|37000 Feet||Browse and search NASA's
Aviation Safety Reporting System
|Local Time Of Day||1801 To 2400|
|Locale Reference||airport : mia|
|Altitude||agl bound lower : 0|
agl bound upper : 0
|Operator||common carrier : air carrier|
|Make Model Name||Large Transport, Low Wing, 3 Turbojet Eng|
|Flight Phase||ground : preflight|
|Affiliation||company : air carrier|
|Function||flight crew : second officer|
|Qualification||pilot : flight engineer|
|Experience||flight time last 90 days : 450|
flight time total : 5500
|Affiliation||company : air carrier|
|Function||flight crew : captain|
oversight : pic
|Qualification||pilot : atp|
|Experience||flight time last 90 days : 150|
flight time total : 15000
flight time type : 5000
|Anomaly||aircraft equipment problem : less severe|
non adherence : far
other anomaly other
|Independent Detector||other other : unspecified|
|Resolutory Action||none taken : detected after the fact|
|Air Traffic Incident||other|
This aircraft was scheduled to be an large transport a but was switched several times to an large transport B. This aircraft arrived several hours late with an MEL item concerning an intermittent problem with the cruise trim. The aircraft was operated several legs previous by other crew members with this same condition. When maintenance issued a corrective item number to allow the aircraft O continue operation in this state (open MEL). The number was referenced to an large transport a. The large transport a has no flight restrictions with this problem. The large transport B (of which ours belongs) does have flight restrictions involved when the cruise trim is inoperative. Since this was referenced to an large transport a, there was no note of the flight restrictions on the computer generated dispatch release. The flight crew had no knowledge of these flight restrictions and operated the aircraft under the normal operations specifications of the flight manual. Had the item been referenced properly by having it listed under an large transport B, it is my belief the flight crew would have had proper notification and operated the aircraft accordingly. Supplemental information from acn 86422: three crews prior to my flight had flown this aircraft and not detected any irregularity with the ci. Had I been the captain of the first flight after the assigning of this or any ci, my personal policy would have been to research the MEL completely prior to flight. Some possible contributions to not questioning the ci may have been the day's activity. We (the crew) had been subjected to irregular operations, rescheduling and rerouting and extensive ground waits, awaiting inbound aircraft for our flight. This was the last flight of the day and we were to be exceeding maximum on duty crew time. There was no significant WX to contribute to another abnormal crew fatigue. Subsequent to my flight the error was discovered. The aircraft was taken out of service, repaired and returned to service in minimum time (3 hours). With so much information being computer generated how is it possible for flight crews to practically check every piece of paper we receive for complete validity? Particularly when so much information is not readily available to flight crews.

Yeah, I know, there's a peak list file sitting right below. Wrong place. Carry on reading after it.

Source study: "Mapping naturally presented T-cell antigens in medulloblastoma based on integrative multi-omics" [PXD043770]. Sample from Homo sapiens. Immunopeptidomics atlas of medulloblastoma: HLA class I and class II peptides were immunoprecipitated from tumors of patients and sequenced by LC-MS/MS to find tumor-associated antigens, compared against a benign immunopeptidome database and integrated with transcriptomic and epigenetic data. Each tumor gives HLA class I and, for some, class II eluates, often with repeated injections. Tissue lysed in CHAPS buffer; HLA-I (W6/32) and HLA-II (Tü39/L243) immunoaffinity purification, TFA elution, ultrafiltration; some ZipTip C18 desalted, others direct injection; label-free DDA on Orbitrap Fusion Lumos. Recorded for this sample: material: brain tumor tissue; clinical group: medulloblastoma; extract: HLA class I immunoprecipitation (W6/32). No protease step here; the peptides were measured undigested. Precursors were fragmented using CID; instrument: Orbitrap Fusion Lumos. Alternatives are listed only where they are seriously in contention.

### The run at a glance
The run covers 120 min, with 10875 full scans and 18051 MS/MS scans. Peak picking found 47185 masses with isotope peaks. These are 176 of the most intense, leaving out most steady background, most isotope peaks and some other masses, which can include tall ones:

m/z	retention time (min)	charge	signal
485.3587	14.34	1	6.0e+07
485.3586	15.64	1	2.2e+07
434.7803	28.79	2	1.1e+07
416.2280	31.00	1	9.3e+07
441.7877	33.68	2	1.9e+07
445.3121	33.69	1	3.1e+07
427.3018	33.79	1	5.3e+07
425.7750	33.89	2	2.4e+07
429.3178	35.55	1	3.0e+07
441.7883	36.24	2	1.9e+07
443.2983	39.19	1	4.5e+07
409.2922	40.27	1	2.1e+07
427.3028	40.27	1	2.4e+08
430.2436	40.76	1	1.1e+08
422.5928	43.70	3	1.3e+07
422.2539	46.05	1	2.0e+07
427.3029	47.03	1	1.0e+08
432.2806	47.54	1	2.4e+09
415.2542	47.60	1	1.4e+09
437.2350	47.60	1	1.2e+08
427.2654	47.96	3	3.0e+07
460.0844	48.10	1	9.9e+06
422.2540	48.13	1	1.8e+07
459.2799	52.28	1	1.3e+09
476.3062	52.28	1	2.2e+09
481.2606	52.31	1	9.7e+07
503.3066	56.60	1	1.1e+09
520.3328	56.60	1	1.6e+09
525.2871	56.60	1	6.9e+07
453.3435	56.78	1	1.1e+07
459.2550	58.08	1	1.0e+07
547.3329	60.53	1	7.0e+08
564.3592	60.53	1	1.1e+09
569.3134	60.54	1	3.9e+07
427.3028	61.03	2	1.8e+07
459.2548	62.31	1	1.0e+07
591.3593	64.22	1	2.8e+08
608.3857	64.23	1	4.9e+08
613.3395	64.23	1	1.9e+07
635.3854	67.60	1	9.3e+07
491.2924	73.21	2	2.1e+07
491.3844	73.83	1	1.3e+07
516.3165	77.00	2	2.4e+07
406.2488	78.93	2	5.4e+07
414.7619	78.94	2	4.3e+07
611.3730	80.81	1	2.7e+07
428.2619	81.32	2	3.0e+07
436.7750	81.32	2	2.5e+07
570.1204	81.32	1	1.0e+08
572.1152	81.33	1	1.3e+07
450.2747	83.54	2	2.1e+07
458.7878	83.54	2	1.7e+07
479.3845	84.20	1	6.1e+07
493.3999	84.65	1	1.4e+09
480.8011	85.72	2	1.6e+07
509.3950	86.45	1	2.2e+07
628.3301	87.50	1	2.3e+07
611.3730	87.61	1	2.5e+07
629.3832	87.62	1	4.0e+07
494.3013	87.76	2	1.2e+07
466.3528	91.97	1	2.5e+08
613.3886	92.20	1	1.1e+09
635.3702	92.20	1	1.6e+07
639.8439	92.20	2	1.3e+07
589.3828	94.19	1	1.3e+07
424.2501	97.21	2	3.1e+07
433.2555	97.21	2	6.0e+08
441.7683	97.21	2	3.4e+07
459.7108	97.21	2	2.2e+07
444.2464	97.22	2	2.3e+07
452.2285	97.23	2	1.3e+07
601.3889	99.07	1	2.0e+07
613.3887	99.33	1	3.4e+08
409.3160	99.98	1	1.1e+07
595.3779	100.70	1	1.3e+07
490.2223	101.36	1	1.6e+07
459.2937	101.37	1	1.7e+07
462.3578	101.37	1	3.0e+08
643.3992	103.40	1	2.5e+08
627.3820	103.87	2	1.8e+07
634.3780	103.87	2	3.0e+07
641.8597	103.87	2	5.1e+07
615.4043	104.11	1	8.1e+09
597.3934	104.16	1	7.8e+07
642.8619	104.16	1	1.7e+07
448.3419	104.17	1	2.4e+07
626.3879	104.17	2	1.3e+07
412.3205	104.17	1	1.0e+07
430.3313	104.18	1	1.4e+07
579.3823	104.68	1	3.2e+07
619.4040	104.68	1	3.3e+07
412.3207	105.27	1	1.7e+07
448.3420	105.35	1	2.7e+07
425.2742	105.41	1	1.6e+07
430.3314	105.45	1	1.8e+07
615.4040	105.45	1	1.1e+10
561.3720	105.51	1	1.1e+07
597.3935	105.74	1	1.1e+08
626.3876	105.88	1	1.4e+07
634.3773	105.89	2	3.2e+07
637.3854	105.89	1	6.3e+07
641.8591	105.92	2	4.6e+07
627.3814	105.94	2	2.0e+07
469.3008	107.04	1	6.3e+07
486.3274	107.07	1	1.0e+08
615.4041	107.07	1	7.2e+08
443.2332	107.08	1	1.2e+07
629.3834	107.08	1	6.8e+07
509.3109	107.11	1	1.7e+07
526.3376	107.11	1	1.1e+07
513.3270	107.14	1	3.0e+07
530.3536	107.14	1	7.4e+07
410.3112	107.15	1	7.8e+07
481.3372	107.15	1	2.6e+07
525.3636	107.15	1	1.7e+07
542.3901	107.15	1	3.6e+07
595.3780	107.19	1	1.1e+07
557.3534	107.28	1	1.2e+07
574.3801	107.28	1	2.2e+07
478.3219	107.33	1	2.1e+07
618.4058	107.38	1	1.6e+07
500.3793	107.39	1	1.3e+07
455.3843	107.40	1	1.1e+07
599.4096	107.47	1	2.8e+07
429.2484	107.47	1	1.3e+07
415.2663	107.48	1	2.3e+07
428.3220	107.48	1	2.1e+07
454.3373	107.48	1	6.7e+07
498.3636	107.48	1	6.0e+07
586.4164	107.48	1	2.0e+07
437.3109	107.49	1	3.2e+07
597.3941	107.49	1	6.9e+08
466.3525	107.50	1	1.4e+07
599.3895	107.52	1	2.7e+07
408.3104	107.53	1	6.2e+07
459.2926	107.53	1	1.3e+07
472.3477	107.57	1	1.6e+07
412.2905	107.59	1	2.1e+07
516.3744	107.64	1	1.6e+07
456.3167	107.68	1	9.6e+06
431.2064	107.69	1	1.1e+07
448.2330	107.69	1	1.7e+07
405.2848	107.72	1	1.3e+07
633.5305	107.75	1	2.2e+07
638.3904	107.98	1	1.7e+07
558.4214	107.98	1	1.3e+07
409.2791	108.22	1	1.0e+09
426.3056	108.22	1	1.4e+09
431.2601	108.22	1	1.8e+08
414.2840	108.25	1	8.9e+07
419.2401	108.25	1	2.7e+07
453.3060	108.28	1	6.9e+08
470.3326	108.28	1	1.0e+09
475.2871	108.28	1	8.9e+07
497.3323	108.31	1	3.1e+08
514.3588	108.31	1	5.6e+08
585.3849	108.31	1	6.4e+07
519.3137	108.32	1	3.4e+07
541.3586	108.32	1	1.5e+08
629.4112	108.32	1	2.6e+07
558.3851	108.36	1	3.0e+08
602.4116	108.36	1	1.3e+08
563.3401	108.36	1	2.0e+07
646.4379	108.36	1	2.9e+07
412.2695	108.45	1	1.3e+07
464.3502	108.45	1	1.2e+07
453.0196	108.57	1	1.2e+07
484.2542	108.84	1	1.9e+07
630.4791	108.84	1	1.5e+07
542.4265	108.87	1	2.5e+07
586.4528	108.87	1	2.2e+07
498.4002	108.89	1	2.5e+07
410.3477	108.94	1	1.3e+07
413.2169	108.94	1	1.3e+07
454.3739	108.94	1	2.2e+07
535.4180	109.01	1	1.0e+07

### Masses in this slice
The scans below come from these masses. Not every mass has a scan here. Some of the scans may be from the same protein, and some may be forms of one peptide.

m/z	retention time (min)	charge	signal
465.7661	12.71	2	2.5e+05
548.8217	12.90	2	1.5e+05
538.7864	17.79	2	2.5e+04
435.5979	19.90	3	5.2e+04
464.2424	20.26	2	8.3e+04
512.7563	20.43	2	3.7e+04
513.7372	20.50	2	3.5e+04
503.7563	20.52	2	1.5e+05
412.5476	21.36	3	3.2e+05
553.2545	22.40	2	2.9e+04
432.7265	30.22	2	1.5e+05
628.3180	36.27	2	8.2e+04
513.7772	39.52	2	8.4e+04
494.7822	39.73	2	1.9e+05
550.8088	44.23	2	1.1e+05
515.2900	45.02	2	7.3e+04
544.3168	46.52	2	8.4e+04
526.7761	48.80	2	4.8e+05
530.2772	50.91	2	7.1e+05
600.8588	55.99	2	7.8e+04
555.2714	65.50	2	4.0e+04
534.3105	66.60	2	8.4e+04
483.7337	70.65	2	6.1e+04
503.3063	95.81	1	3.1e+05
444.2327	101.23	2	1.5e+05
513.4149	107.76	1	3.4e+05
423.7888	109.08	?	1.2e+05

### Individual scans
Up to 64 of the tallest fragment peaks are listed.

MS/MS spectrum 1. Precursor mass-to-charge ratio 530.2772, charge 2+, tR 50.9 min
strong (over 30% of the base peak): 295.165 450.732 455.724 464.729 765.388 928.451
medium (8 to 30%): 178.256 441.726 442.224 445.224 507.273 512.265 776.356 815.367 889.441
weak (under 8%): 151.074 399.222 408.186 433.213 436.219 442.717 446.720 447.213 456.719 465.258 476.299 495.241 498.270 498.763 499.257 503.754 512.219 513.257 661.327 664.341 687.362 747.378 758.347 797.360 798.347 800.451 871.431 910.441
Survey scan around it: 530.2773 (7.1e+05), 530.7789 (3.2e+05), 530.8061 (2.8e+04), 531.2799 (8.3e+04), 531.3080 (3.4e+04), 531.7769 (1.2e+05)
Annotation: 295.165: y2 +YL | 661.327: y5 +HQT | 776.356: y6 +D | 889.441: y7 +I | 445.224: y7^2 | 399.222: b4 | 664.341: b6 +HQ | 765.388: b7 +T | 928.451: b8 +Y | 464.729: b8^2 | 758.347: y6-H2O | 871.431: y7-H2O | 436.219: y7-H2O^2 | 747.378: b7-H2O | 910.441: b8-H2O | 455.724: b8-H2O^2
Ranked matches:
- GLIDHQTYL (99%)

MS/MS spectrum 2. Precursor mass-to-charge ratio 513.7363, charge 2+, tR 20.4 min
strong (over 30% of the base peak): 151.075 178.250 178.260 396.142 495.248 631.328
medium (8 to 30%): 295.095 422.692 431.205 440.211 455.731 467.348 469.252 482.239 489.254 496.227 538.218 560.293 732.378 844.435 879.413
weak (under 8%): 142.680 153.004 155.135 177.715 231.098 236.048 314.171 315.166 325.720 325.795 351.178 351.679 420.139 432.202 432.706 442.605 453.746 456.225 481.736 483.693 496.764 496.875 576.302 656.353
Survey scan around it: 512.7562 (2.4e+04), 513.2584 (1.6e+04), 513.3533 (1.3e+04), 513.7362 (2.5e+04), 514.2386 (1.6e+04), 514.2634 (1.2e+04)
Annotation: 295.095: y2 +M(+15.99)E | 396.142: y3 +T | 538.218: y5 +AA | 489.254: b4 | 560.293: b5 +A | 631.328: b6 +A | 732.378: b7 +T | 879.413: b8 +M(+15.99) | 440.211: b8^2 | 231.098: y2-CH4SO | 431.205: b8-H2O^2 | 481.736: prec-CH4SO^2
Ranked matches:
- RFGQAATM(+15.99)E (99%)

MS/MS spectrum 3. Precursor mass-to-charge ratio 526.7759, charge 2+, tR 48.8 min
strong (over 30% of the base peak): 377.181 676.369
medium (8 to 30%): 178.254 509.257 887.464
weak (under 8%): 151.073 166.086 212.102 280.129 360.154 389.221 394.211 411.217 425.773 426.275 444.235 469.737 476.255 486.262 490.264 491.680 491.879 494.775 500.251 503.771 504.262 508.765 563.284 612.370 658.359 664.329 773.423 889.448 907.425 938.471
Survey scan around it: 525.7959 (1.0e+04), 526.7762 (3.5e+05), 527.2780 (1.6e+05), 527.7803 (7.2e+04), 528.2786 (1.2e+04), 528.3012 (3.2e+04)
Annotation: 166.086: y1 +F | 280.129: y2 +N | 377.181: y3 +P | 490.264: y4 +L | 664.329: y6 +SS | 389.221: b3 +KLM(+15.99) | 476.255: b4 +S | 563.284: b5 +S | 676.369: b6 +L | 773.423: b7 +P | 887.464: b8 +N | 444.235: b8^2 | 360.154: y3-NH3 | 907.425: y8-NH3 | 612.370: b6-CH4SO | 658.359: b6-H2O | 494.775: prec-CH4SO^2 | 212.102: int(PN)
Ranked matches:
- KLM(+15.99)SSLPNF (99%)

Original NASA ASRS Text
Title: FLT DISPATCHED IN AN UNAIRWORTHY ACFT THAT WAS DECLARED AIRWORTHY BY MAINTENANCE DEPARTMENT.
Narrative: THIS ACFT WAS SCHEDULED TO BE AN LGT A BUT WAS SWITCHED SEVERAL TIMES TO AN LGT B. THIS ACFT ARRIVED SEVERAL HRS LATE WITH AN MEL ITEM CONCERNING AN INTERMITTENT PROB WITH THE CRUISE TRIM. THE ACFT WAS OPERATED SEVERAL LEGS PREVIOUS BY OTHER CREW MEMBERS WITH THIS SAME CONDITION. WHEN MAINT ISSUED A CORRECTIVE ITEM NUMBER TO ALLOW THE ACFT O CONTINUE OPERATION IN THIS STATE (OPEN MEL). THE NUMBER WAS REFERENCED TO AN LGT A. THE LGT A HAS NO FLT RESTRICTIONS WITH THIS PROB. THE LGT B (OF WHICH OURS BELONGS) DOES HAVE FLT RESTRICTIONS INVOLVED WHEN THE CRUISE TRIM IS INOP. SINCE THIS WAS REFERENCED TO AN LGT A, THERE WAS NO NOTE OF THE FLT RESTRICTIONS ON THE COMPUTER GENERATED DISPATCH RELEASE. THE FLT CREW HAD NO KNOWLEDGE OF THESE FLT RESTRICTIONS AND OPERATED THE ACFT UNDER THE NORMAL OPS SPECS OF THE FLT MANUAL. HAD THE ITEM BEEN REFERENCED PROPERLY BY HAVING IT LISTED UNDER AN LGT B, IT IS MY BELIEF THE FLT CREW WOULD HAVE HAD PROPER NOTIFICATION AND OPERATED THE ACFT ACCORDINGLY. SUPPLEMENTAL INFO FROM ACN 86422: THREE CREWS PRIOR TO MY FLT HAD FLOWN THIS ACFT AND NOT DETECTED ANY IRREGULARITY WITH THE CI. HAD I BEEN THE CAPT OF THE FIRST FLT AFTER THE ASSIGNING OF THIS OR ANY CI, MY PERSONAL POLICY WOULD HAVE BEEN TO RESEARCH THE MEL COMPLETELY PRIOR TO FLT. SOME POSSIBLE CONTRIBUTIONS TO NOT QUESTIONING THE CI MAY HAVE BEEN THE DAY'S ACTIVITY. WE (THE CREW) HAD BEEN SUBJECTED TO IRREGULAR OPS, RESCHEDULING AND REROUTING AND EXTENSIVE GND WAITS, AWAITING INBND ACFT FOR OUR FLT. THIS WAS THE LAST FLT OF THE DAY AND WE WERE TO BE EXCEEDING MAX ON DUTY CREW TIME. THERE WAS NO SIGNIFICANT WX TO CONTRIBUTE TO ANOTHER ABNORMAL CREW FATIGUE. SUBSEQUENT TO MY FLT THE ERROR WAS DISCOVERED. THE ACFT WAS TAKEN OUT OF SVC, REPAIRED AND RETURNED TO SVC IN MINIMUM TIME (3 HRS). WITH SO MUCH INFO BEING COMPUTER GENERATED HOW IS IT POSSIBLE FOR FLT CREWS TO PRACTICALLY CHK EVERY PIECE OF PAPER WE RECEIVE FOR COMPLETE VALIDITY? PARTICULARLY WHEN SO MUCH INFO IS NOT READILY AVAILABLE TO FLT CREWS.
Data retrieved from NASA's ASRS site as of August 2007 and automatically converted to unabbreviated mixed upper/lowercase text. This report is for informational purposes with no guarantee of accuracy. See NASA's ASRS site for official report.